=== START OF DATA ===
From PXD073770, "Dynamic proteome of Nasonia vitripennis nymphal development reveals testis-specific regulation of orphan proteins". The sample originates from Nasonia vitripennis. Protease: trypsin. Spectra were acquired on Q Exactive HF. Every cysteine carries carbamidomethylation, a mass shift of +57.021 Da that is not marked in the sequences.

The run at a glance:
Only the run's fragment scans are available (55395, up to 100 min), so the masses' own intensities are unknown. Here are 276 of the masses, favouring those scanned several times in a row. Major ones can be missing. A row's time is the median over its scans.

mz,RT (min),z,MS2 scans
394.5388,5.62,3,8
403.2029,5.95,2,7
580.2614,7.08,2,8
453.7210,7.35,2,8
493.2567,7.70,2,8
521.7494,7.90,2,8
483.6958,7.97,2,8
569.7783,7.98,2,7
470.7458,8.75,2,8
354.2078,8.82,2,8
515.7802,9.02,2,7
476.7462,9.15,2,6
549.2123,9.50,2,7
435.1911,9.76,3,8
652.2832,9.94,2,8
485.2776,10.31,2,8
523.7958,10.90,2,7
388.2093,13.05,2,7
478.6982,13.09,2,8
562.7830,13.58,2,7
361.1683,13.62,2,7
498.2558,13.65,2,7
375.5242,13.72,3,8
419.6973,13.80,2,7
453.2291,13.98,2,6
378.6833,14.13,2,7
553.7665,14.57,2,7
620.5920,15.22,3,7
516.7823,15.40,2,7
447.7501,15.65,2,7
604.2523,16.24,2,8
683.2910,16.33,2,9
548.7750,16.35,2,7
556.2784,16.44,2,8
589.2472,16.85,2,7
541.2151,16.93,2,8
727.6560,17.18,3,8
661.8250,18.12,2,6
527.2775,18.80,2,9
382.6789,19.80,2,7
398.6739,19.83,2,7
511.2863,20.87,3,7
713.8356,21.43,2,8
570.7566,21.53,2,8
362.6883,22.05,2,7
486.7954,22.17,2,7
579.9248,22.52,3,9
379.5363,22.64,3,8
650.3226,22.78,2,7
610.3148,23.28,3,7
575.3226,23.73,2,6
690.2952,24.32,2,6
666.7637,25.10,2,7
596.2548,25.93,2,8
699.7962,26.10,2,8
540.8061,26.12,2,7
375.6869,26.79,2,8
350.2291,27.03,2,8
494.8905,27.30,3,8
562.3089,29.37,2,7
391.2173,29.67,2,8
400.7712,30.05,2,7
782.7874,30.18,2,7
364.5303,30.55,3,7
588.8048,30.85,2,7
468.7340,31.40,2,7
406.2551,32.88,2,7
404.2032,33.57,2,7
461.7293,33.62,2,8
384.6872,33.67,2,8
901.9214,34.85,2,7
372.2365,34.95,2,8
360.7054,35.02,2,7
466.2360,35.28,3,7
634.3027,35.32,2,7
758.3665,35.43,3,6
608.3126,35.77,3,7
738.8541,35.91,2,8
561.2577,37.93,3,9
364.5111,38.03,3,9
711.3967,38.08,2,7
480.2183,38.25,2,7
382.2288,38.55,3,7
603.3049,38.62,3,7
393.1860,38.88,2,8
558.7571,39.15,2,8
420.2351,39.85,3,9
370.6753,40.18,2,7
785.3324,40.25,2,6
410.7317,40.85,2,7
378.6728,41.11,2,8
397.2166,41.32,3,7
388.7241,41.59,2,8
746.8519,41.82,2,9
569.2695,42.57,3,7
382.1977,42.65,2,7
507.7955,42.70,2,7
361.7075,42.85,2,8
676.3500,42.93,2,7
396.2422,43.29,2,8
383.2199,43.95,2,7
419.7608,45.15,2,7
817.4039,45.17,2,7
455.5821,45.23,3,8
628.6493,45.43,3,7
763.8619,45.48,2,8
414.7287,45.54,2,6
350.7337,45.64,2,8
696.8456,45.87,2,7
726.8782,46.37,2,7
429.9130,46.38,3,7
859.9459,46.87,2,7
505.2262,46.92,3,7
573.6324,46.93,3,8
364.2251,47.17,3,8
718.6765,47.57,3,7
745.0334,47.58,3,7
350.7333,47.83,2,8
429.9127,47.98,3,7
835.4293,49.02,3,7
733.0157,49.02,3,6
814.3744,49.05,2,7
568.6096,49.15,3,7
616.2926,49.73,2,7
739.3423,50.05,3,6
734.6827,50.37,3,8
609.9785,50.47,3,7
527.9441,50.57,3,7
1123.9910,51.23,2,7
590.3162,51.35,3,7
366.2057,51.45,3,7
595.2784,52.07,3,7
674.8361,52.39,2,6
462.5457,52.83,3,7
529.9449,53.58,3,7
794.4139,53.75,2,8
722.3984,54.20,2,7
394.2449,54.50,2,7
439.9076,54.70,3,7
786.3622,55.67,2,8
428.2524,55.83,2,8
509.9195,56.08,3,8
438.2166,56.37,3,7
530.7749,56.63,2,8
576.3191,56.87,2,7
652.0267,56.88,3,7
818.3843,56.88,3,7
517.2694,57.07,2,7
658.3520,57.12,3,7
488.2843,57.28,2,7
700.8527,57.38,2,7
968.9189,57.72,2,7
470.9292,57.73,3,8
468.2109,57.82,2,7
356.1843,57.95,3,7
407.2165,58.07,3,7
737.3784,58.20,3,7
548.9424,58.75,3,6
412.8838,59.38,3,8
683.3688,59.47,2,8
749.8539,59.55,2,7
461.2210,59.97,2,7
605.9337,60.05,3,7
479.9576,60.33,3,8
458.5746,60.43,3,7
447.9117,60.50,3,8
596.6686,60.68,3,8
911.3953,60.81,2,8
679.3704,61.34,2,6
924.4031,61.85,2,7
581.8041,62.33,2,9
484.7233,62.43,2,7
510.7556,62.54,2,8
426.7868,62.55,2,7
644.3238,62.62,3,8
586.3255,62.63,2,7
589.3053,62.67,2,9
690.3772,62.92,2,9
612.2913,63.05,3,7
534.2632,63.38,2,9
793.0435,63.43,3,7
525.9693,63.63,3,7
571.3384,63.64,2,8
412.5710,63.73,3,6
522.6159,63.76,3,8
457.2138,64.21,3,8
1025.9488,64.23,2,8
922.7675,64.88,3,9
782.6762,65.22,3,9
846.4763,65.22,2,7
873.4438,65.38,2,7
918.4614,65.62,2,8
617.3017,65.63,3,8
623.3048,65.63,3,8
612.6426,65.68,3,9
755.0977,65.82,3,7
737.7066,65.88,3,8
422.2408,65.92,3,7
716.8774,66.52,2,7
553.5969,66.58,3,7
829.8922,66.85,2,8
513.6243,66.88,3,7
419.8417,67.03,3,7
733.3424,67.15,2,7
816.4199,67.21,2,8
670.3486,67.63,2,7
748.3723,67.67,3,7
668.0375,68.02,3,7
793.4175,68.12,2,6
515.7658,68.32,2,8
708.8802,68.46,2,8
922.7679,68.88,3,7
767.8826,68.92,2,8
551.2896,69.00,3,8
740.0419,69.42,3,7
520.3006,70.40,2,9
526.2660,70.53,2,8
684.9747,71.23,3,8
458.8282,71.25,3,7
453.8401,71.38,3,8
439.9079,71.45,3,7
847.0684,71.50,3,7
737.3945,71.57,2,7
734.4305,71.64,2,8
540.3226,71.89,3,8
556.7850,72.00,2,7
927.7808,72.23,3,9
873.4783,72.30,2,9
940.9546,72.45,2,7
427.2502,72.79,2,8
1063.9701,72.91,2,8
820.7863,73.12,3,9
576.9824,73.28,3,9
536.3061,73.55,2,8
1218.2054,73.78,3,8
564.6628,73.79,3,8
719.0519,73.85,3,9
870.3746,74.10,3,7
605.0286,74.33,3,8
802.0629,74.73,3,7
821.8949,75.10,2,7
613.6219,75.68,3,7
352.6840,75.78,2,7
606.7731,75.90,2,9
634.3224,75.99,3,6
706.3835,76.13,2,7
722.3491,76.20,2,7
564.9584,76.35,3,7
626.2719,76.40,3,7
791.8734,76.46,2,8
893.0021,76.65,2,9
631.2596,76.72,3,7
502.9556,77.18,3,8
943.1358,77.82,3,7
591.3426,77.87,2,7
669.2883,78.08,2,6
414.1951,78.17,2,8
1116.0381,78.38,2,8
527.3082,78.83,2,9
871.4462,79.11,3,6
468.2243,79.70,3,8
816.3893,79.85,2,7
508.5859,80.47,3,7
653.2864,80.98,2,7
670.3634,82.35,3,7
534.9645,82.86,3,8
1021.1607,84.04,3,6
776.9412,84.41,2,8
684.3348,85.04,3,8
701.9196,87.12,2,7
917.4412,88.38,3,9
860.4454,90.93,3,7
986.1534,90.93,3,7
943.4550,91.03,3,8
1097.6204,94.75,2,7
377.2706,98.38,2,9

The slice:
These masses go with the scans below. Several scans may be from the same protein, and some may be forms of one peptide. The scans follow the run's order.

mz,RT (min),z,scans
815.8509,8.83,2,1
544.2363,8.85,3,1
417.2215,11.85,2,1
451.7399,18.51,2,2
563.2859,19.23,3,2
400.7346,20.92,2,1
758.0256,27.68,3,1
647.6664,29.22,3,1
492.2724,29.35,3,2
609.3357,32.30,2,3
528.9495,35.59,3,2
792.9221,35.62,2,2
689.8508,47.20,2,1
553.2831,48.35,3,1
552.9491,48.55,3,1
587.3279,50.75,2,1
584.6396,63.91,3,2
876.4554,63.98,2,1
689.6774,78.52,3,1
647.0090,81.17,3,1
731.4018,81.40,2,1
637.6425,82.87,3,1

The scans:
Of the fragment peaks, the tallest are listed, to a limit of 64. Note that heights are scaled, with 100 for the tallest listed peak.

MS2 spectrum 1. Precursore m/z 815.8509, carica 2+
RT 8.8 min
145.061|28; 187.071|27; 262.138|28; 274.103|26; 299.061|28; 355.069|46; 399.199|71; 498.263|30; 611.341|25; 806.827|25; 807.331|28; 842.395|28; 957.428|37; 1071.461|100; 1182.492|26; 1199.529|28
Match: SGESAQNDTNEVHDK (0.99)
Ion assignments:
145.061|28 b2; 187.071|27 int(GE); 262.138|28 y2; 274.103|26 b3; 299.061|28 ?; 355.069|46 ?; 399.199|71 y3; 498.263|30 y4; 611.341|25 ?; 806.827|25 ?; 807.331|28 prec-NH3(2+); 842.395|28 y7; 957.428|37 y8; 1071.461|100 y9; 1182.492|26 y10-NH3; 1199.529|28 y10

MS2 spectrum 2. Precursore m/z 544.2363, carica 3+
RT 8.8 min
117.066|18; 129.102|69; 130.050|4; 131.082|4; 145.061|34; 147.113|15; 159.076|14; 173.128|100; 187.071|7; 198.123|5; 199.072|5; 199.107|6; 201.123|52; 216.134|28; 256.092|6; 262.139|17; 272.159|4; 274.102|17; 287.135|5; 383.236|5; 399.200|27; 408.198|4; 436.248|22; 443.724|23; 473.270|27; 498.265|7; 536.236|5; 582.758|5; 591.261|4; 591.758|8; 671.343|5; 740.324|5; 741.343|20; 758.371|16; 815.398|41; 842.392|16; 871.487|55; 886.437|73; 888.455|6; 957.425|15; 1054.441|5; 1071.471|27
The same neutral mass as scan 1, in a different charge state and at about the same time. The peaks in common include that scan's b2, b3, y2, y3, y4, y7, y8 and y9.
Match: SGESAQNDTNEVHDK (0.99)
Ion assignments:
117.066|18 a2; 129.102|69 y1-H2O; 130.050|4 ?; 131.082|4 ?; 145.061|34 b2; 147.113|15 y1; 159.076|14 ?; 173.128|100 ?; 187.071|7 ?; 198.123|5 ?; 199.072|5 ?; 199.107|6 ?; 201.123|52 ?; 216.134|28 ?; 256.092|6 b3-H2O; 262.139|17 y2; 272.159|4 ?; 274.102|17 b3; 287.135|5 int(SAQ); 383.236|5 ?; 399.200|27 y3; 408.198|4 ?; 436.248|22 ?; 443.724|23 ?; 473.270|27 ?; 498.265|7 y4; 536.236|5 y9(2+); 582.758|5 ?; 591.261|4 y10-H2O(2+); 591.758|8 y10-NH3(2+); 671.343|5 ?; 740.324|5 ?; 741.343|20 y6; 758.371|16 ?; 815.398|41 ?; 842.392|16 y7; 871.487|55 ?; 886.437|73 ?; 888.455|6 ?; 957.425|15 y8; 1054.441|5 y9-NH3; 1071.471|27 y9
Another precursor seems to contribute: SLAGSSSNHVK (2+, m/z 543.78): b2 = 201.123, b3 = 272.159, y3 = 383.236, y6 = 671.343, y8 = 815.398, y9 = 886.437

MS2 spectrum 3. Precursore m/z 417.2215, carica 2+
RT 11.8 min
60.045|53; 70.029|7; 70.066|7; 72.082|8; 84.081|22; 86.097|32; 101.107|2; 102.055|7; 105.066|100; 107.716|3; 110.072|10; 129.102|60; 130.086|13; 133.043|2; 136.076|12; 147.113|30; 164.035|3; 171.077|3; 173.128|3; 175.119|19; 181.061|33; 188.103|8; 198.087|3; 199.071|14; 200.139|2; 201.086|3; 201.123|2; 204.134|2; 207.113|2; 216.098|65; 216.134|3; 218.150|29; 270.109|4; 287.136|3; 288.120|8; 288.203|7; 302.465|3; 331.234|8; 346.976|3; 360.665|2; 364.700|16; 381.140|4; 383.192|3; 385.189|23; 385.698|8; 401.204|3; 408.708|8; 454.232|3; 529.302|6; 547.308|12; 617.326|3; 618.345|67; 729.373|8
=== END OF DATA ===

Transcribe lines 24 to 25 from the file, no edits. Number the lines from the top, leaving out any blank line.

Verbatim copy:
562.7830,13.58,2,7
361.1683,13.62,2,7